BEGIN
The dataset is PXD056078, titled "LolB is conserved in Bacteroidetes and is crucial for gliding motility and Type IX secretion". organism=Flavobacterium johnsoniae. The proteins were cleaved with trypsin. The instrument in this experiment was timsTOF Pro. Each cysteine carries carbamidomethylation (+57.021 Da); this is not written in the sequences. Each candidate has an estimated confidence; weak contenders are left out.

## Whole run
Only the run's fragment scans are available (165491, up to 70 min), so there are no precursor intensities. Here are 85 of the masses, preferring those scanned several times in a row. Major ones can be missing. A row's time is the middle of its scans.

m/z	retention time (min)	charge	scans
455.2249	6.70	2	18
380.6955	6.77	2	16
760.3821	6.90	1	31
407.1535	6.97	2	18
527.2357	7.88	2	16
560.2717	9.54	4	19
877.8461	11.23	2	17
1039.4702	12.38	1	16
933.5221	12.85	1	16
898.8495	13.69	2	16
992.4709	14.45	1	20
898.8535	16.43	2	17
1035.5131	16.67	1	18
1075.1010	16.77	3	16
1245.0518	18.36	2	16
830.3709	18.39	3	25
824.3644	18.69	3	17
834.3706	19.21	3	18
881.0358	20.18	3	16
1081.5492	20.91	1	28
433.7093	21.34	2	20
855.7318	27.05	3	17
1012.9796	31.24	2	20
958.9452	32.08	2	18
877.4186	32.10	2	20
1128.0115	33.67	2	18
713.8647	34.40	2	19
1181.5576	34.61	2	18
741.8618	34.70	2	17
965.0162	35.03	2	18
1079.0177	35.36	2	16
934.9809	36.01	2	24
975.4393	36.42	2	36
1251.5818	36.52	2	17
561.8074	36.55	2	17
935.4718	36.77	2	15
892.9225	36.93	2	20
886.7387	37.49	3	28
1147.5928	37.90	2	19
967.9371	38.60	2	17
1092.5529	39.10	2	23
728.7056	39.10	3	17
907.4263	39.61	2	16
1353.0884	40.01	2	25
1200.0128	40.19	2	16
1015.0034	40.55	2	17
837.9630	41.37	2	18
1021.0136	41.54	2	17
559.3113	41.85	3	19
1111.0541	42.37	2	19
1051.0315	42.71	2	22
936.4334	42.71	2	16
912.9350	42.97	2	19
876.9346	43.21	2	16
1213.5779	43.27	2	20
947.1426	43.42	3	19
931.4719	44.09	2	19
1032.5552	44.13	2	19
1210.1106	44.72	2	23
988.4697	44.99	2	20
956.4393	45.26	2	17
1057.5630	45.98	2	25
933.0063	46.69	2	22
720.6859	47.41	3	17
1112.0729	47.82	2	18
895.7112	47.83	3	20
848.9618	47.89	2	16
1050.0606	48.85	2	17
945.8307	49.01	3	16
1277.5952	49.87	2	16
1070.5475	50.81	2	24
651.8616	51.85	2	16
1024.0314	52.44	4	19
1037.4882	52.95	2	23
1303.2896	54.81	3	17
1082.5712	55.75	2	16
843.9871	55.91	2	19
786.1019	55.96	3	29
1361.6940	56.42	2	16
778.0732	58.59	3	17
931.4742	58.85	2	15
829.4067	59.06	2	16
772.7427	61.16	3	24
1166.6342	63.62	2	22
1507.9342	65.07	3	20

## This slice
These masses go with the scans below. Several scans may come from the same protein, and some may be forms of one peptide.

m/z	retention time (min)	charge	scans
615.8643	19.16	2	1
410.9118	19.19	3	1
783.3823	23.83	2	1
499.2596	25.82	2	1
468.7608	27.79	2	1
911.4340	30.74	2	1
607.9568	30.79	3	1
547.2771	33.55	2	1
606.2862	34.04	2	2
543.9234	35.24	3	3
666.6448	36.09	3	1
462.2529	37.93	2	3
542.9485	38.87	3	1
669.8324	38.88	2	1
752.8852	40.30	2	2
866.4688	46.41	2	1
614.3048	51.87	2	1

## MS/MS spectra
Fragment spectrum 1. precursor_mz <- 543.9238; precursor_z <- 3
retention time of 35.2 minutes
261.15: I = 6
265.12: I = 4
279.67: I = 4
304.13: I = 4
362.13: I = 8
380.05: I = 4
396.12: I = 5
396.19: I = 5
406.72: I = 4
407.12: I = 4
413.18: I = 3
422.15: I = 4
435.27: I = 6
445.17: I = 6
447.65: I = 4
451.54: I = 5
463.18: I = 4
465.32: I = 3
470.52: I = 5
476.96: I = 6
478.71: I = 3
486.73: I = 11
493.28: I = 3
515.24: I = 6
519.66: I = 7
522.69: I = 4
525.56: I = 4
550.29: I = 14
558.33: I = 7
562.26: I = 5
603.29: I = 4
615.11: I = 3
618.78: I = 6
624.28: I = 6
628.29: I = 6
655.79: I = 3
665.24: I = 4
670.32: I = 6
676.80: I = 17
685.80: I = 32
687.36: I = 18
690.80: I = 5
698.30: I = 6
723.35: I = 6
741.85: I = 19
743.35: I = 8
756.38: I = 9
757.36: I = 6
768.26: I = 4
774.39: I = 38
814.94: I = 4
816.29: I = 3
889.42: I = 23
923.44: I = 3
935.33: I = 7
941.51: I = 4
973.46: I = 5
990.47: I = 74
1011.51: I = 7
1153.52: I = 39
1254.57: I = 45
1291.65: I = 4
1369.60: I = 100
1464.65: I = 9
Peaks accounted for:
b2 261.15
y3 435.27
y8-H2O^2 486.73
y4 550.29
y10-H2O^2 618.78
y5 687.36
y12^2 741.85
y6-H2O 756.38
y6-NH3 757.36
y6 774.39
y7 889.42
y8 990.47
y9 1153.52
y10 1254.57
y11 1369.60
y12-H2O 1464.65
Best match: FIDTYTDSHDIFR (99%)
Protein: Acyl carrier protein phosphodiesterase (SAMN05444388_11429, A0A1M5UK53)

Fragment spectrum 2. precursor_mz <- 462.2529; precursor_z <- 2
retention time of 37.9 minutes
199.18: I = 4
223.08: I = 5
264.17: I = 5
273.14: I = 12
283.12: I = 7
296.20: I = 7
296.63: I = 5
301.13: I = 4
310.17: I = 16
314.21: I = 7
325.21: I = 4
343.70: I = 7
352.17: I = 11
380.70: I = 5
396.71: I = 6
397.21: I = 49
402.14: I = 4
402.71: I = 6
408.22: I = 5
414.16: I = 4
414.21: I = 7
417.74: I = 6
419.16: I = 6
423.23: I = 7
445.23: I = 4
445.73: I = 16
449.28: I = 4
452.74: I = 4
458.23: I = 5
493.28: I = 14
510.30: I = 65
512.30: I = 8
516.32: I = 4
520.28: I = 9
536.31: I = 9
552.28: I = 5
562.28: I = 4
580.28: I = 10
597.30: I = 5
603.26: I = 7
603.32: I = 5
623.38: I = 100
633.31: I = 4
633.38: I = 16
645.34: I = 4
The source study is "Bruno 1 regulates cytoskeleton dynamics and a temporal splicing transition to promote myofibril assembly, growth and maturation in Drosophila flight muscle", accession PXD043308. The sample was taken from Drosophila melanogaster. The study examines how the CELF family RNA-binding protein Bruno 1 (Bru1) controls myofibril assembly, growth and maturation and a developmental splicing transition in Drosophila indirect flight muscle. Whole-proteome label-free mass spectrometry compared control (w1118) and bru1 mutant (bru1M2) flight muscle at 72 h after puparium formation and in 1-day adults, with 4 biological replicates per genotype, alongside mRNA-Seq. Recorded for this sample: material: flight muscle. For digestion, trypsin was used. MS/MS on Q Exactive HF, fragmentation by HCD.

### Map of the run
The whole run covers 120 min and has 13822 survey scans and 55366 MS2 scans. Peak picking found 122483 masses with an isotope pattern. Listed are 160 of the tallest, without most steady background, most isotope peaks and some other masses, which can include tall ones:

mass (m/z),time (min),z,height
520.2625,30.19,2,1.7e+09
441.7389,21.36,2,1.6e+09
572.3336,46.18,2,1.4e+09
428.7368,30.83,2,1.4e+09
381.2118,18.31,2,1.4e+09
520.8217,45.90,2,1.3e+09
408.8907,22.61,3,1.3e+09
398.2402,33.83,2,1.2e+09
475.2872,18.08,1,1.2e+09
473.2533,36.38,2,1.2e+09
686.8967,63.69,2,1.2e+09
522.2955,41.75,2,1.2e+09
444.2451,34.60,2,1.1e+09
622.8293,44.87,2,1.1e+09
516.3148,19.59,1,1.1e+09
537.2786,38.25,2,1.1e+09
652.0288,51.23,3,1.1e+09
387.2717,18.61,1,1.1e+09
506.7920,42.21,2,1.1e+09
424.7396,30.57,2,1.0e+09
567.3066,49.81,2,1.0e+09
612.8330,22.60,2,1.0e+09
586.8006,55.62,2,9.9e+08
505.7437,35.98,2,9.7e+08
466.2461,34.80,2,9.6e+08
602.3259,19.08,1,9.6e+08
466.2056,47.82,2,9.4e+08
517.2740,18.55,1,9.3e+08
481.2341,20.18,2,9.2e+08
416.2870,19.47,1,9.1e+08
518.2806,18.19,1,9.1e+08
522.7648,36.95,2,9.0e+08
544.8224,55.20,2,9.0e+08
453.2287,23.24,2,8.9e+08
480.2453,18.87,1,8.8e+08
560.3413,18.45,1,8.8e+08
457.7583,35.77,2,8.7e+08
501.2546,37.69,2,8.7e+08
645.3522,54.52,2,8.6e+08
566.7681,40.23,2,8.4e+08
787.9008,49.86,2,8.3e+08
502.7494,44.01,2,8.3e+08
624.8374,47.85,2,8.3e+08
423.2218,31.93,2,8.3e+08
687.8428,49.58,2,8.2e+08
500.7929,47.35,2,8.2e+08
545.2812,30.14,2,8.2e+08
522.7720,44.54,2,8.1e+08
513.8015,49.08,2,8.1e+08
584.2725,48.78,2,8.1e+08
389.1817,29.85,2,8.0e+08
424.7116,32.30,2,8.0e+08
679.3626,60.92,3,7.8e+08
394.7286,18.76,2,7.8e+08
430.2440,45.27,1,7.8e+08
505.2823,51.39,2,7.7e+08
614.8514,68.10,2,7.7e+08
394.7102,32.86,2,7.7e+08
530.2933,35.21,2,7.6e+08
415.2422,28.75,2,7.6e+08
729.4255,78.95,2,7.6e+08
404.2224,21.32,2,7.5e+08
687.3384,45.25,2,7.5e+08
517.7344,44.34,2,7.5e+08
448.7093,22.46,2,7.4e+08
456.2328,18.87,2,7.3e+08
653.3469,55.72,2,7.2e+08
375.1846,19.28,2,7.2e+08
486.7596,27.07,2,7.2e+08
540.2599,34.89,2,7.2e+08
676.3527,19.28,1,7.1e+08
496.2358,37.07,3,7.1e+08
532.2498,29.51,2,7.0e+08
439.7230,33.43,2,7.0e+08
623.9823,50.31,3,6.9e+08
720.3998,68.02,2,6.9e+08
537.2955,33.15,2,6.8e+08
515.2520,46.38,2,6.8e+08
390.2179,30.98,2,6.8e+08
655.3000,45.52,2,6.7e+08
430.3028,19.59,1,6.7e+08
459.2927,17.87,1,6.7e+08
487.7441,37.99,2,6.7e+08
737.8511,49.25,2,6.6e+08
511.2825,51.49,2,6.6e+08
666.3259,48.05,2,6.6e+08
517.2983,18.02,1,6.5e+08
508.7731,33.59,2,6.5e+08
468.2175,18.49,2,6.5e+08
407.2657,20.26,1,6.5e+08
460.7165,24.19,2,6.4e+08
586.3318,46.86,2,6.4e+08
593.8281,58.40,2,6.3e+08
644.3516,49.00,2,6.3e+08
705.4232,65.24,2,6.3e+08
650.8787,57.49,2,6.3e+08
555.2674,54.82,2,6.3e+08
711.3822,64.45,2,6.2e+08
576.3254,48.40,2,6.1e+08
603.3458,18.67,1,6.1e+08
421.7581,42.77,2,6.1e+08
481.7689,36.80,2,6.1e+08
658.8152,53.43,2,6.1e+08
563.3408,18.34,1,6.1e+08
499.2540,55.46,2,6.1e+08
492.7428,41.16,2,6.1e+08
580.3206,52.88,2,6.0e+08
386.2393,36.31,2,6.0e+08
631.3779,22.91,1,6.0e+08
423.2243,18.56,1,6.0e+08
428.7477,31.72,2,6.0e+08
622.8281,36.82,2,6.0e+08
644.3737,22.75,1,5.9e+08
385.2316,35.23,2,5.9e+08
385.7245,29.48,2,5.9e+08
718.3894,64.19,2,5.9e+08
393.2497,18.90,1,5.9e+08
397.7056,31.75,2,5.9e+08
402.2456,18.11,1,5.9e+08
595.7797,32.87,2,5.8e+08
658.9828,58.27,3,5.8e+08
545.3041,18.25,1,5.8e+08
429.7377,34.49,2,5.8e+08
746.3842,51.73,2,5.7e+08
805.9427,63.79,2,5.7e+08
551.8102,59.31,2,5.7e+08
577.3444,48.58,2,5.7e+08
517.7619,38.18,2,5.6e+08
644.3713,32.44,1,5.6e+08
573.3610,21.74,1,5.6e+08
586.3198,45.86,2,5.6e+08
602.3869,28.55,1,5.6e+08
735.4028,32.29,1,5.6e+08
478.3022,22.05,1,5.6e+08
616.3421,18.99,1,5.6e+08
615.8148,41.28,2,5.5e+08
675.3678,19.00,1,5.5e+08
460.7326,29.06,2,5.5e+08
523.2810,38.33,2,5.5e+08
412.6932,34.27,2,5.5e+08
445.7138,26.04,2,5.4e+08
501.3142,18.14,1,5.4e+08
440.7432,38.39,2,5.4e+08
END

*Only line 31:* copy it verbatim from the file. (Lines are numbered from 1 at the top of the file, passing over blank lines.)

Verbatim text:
713.8647	34.40	2	19